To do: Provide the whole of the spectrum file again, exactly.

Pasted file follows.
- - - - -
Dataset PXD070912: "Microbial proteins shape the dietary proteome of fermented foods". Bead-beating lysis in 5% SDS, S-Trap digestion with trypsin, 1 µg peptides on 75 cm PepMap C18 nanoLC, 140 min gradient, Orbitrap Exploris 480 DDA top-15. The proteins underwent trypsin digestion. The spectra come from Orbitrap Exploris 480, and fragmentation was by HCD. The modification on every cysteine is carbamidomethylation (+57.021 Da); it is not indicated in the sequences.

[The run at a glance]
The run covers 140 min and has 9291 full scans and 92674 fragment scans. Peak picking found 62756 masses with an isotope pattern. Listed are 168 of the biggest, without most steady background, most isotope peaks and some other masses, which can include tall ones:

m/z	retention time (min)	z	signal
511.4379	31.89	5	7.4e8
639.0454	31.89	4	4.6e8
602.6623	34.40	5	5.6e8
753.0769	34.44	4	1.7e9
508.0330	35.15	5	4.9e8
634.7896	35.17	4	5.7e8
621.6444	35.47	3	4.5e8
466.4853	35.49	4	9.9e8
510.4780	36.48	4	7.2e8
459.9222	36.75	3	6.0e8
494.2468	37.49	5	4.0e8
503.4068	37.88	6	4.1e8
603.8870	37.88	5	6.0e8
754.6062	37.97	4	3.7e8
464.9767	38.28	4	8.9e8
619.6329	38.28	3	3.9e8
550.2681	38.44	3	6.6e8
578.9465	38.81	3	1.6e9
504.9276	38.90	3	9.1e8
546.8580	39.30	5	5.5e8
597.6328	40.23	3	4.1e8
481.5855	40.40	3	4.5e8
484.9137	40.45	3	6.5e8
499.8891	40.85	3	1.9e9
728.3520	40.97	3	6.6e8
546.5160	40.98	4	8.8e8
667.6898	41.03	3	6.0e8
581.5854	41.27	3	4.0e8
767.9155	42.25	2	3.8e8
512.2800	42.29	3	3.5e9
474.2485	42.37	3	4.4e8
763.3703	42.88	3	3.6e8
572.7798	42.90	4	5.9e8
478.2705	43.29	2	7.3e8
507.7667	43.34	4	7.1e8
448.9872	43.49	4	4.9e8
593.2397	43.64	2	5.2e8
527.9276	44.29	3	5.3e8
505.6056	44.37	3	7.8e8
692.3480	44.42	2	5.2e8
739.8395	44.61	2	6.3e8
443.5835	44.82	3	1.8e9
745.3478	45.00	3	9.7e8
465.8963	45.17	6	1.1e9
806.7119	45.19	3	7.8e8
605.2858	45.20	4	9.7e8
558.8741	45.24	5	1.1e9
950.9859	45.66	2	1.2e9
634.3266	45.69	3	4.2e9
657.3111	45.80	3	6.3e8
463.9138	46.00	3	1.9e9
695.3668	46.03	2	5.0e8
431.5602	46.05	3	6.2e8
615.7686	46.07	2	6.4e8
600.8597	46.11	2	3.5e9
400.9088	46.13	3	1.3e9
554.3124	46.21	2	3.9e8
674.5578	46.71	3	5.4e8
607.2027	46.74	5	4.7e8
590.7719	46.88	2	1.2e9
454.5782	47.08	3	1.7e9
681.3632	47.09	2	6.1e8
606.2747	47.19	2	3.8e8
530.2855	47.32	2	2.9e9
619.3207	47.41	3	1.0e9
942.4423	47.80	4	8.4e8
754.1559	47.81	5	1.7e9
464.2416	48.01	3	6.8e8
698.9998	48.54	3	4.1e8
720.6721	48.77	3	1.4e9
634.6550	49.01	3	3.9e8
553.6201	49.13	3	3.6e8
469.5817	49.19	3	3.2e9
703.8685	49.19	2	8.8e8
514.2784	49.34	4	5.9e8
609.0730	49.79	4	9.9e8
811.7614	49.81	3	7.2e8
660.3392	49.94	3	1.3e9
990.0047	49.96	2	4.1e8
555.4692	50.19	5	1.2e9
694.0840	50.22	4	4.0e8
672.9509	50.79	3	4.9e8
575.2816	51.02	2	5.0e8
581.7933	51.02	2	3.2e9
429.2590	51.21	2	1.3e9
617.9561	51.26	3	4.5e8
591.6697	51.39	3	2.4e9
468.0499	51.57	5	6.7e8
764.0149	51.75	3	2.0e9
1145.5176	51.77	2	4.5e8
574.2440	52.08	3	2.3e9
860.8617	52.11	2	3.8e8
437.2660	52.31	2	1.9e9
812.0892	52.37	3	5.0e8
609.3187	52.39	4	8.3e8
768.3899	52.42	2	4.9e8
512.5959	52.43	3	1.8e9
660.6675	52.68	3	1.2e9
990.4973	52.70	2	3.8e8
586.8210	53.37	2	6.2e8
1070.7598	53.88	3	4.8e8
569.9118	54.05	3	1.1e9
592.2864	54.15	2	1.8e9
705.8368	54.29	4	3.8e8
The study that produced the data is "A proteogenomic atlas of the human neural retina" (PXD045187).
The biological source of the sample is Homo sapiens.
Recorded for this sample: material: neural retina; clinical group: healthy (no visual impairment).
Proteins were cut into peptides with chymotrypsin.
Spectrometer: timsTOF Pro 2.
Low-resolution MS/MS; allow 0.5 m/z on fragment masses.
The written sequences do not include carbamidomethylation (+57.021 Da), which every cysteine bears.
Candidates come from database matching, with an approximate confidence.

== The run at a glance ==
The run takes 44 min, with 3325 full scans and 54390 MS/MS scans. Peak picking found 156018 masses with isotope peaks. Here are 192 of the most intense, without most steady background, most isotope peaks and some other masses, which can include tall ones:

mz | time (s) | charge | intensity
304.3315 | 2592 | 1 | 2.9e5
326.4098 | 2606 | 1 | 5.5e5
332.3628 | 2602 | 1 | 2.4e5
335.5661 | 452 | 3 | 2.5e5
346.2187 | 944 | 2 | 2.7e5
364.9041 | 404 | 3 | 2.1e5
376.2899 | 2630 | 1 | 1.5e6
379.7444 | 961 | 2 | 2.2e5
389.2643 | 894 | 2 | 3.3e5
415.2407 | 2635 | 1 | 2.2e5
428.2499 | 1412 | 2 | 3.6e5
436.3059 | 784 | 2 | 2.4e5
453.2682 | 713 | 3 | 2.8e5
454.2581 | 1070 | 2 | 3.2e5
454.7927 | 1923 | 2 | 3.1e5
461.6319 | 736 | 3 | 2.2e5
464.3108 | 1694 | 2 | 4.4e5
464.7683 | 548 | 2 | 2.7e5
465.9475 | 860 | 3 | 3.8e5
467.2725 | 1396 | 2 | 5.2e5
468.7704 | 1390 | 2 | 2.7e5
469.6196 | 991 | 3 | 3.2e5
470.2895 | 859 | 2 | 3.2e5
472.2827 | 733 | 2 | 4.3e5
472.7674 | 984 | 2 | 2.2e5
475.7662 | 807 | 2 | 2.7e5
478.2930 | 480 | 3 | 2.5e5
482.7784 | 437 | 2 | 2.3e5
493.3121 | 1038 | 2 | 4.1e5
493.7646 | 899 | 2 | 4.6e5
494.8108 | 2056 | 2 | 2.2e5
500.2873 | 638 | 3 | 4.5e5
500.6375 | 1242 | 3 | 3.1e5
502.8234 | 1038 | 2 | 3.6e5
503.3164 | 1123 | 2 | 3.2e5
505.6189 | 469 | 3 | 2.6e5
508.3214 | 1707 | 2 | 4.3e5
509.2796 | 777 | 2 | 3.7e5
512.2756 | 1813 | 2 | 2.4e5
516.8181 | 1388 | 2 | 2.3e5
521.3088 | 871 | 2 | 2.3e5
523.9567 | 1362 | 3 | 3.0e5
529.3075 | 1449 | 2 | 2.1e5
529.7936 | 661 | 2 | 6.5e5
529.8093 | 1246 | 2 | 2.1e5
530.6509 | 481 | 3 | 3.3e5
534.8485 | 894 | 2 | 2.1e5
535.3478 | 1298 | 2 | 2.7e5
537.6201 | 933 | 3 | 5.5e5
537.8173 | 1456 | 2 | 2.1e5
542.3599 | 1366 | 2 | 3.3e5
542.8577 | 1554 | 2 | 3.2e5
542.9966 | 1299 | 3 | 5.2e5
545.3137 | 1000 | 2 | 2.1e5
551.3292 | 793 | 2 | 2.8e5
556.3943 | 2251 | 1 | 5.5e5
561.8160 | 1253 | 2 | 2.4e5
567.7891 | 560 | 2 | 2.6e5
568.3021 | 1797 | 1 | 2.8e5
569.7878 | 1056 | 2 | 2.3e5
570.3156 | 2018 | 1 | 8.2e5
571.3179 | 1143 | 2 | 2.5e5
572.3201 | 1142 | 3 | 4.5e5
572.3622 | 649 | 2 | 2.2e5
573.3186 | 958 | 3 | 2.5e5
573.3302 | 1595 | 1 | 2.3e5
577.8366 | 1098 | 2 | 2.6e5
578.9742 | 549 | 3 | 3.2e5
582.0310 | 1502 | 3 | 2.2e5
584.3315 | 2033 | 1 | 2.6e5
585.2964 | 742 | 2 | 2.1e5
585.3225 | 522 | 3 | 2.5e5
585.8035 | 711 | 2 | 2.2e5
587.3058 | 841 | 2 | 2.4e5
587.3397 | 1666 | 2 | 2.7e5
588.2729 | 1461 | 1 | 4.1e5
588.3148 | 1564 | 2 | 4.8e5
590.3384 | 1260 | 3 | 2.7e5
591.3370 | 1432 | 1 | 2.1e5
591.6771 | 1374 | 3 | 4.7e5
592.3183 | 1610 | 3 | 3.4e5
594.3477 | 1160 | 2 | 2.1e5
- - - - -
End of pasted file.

Dataset PXD070912: "Microbial proteins shape the dietary proteome of fermented foods". Bead-beating lysis in 5% SDS, S-Trap digestion with trypsin, 1 µg peptides on 75 cm PepMap C18 nanoLC, 140 min gradient, Orbitrap Exploris 480 DDA top-15. The proteins underwent trypsin digestion. The spectra come from Orbitrap Exploris 480, and fragmentation was by HCD. The modification on every cysteine is carbamidomethylation (+57.021 Da); it is not indicated in the sequences.

[The run at a glance]
The run covers 140 min and has 9291 full scans and 92674 fragment scans. Peak picking found 62756 masses with an isotope pattern. Listed are 168 of the biggest, without most steady background, most isotope peaks and some other masses, which can include tall ones:

m/z	retention time (min)	z	signal
511.4379	31.89	5	7.4e8
639.0454	31.89	4	4.6e8
602.6623	34.40	5	5.6e8
753.0769	34.44	4	1.7e9
508.0330	35.15	5	4.9e8
634.7896	35.17	4	5.7e8
621.6444	35.47	3	4.5e8
466.4853	35.49	4	9.9e8
510.4780	36.48	4	7.2e8
459.9222	36.75	3	6.0e8
494.2468	37.49	5	4.0e8
503.4068	37.88	6	4.1e8
603.8870	37.88	5	6.0e8
754.6062	37.97	4	3.7e8
464.9767	38.28	4	8.9e8
619.6329	38.28	3	3.9e8
550.2681	38.44	3	6.6e8
578.9465	38.81	3	1.6e9
504.9276	38.90	3	9.1e8
546.8580	39.30	5	5.5e8
597.6328	40.23	3	4.1e8
481.5855	40.40	3	4.5e8
484.9137	40.45	3	6.5e8
499.8891	40.85	3	1.9e9
728.3520	40.97	3	6.6e8
546.5160	40.98	4	8.8e8
667.6898	41.03	3	6.0e8
581.5854	41.27	3	4.0e8
767.9155	42.25	2	3.8e8
512.2800	42.29	3	3.5e9
474.2485	42.37	3	4.4e8
763.3703	42.88	3	3.6e8
572.7798	42.90	4	5.9e8
478.2705	43.29	2	7.3e8
507.7667	43.34	4	7.1e8
448.9872	43.49	4	4.9e8
593.2397	43.64	2	5.2e8
527.9276	44.29	3	5.3e8
505.6056	44.37	3	7.8e8
692.3480	44.42	2	5.2e8
739.8395	44.61	2	6.3e8
443.5835	44.82	3	1.8e9
745.3478	45.00	3	9.7e8
465.8963	45.17	6	1.1e9
806.7119	45.19	3	7.8e8
605.2858	45.20	4	9.7e8
558.8741	45.24	5	1.1e9
950.9859	45.66	2	1.2e9
634.3266	45.69	3	4.2e9
657.3111	45.80	3	6.3e8
463.9138	46.00	3	1.9e9
695.3668	46.03	2	5.0e8
431.5602	46.05	3	6.2e8
615.7686	46.07	2	6.4e8
600.8597	46.11	2	3.5e9
400.9088	46.13	3	1.3e9
554.3124	46.21	2	3.9e8
674.5578	46.71	3	5.4e8
607.2027	46.74	5	4.7e8
590.7719	46.88	2	1.2e9
454.5782	47.08	3	1.7e9
681.3632	47.09	2	6.1e8
606.2747	47.19	2	3.8e8
530.2855	47.32	2	2.9e9
619.3207	47.41	3	1.0e9
942.4423	47.80	4	8.4e8
754.1559	47.81	5	1.7e9
464.2416	48.01	3	6.8e8
698.9998	48.54	3	4.1e8
720.6721	48.77	3	1.4e9
634.6550	49.01	3	3.9e8
553.6201	49.13	3	3.6e8
469.5817	49.19	3	3.2e9
703.8685	49.19	2	8.8e8
514.2784	49.34	4	5.9e8
609.0730	49.79	4	9.9e8
811.7614	49.81	3	7.2e8
660.3392	49.94	3	1.3e9
990.0047	49.96	2	4.1e8
555.4692	50.19	5	1.2e9
694.0840	50.22	4	4.0e8
672.9509	50.79	3	4.9e8
575.2816	51.02	2	5.0e8
581.7933	51.02	2	3.2e9
429.2590	51.21	2	1.3e9
617.9561	51.26	3	4.5e8
591.6697	51.39	3	2.4e9
468.0499	51.57	5	6.7e8
764.0149	51.75	3	2.0e9
1145.5176	51.77	2	4.5e8
574.2440	52.08	3	2.3e9
860.8617	52.11	2	3.8e8
437.2660	52.31	2	1.9e9
812.0892	52.37	3	5.0e8
609.3187	52.39	4	8.3e8
768.3899	52.42	2	4.9e8
512.5959	52.43	3	1.8e9
660.6675	52.68	3	1.2e9
990.4973	52.70	2	3.8e8
586.8210	53.37	2	6.2e8
1070.7598	53.88	3	4.8e8
569.9118	54.05	3	1.1e9
592.2864	54.15	2	1.8e9
705.8368	54.29	4	3.8e8
The study that produced the data is "A proteogenomic atlas of the human neural retina" (PXD045187).
The biological source of the sample is Homo sapiens.
Recorded for this sample: material: neural retina; clinical group: healthy (no visual impairment).
Proteins were cut into peptides with chymotrypsin.
Spectrometer: timsTOF Pro 2.
Low-resolution MS/MS; allow 0.5 m/z on fragment masses.
The written sequences do not include carbamidomethylation (+57.021 Da), which every cysteine bears.
Candidates come from database matching, with an approximate confidence.

== The run at a glance ==
The run takes 44 min, with 3325 full scans and 54390 MS/MS scans. Peak picking found 156018 masses with isotope peaks. Here are 192 of the most intense, without most steady background, most isotope peaks and some other masses, which can include tall ones:

mz | time (s) | charge | intensity
304.3315 | 2592 | 1 | 2.9e5
326.4098 | 2606 | 1 | 5.5e5
332.3628 | 2602 | 1 | 2.4e5
335.5661 | 452 | 3 | 2.5e5
346.2187 | 944 | 2 | 2.7e5
364.9041 | 404 | 3 | 2.1e5
376.2899 | 2630 | 1 | 1.5e6
379.7444 | 961 | 2 | 2.2e5
389.2643 | 894 | 2 | 3.3e5
415.2407 | 2635 | 1 | 2.2e5
428.2499 | 1412 | 2 | 3.6e5
436.3059 | 784 | 2 | 2.4e5
453.2682 | 713 | 3 | 2.8e5
454.2581 | 1070 | 2 | 3.2e5
454.7927 | 1923 | 2 | 3.1e5
461.6319 | 736 | 3 | 2.2e5
464.3108 | 1694 | 2 | 4.4e5
464.7683 | 548 | 2 | 2.7e5
465.9475 | 860 | 3 | 3.8e5
467.2725 | 1396 | 2 | 5.2e5
468.7704 | 1390 | 2 | 2.7e5
469.6196 | 991 | 3 | 3.2e5
470.2895 | 859 | 2 | 3.2e5
472.2827 | 733 | 2 | 4.3e5
472.7674 | 984 | 2 | 2.2e5
475.7662 | 807 | 2 | 2.7e5
478.2930 | 480 | 3 | 2.5e5
482.7784 | 437 | 2 | 2.3e5
493.3121 | 1038 | 2 | 4.1e5
493.7646 | 899 | 2 | 4.6e5
494.8108 | 2056 | 2 | 2.2e5
500.2873 | 638 | 3 | 4.5e5
500.6375 | 1242 | 3 | 3.1e5
502.8234 | 1038 | 2 | 3.6e5
503.3164 | 1123 | 2 | 3.2e5
505.6189 | 469 | 3 | 2.6e5
508.3214 | 1707 | 2 | 4.3e5
509.2796 | 777 | 2 | 3.7e5
512.2756 | 1813 | 2 | 2.4e5
516.8181 | 1388 | 2 | 2.3e5
521.3088 | 871 | 2 | 2.3e5
523.9567 | 1362 | 3 | 3.0e5
529.3075 | 1449 | 2 | 2.1e5
529.7936 | 661 | 2 | 6.5e5
529.8093 | 1246 | 2 | 2.1e5
530.6509 | 481 | 3 | 3.3e5
534.8485 | 894 | 2 | 2.1e5
535.3478 | 1298 | 2 | 2.7e5
537.6201 | 933 | 3 | 5.5e5
537.8173 | 1456 | 2 | 2.1e5
542.3599 | 1366 | 2 | 3.3e5
542.8577 | 1554 | 2 | 3.2e5
542.9966 | 1299 | 3 | 5.2e5
545.3137 | 1000 | 2 | 2.1e5
551.3292 | 793 | 2 | 2.8e5
556.3943 | 2251 | 1 | 5.5e5
561.8160 | 1253 | 2 | 2.4e5
567.7891 | 560 | 2 | 2.6e5
568.3021 | 1797 | 1 | 2.8e5
569.7878 | 1056 | 2 | 2.3e5
570.3156 | 2018 | 1 | 8.2e5
571.3179 | 1143 | 2 | 2.5e5
572.3201 | 1142 | 3 | 4.5e5
572.3622 | 649 | 2 | 2.2e5
573.3186 | 958 | 3 | 2.5e5
573.3302 | 1595 | 1 | 2.3e5
577.8366 | 1098 | 2 | 2.6e5
578.9742 | 549 | 3 | 3.2e5
582.0310 | 1502 | 3 | 2.2e5
584.3315 | 2033 | 1 | 2.6e5
585.2964 | 742 | 2 | 2.1e5
585.3225 | 522 | 3 | 2.5e5
585.8035 | 711 | 2 | 2.2e5
587.3058 | 841 | 2 | 2.4e5
587.3397 | 1666 | 2 | 2.7e5
588.2729 | 1461 | 1 | 4.1e5
588.3148 | 1564 | 2 | 4.8e5
590.3384 | 1260 | 3 | 2.7e5
591.3370 | 1432 | 1 | 2.1e5
591.6771 | 1374 | 3 | 4.7e5
592.3183 | 1610 | 3 | 3.4e5
594.3477 | 1160 | 2 | 2.1e5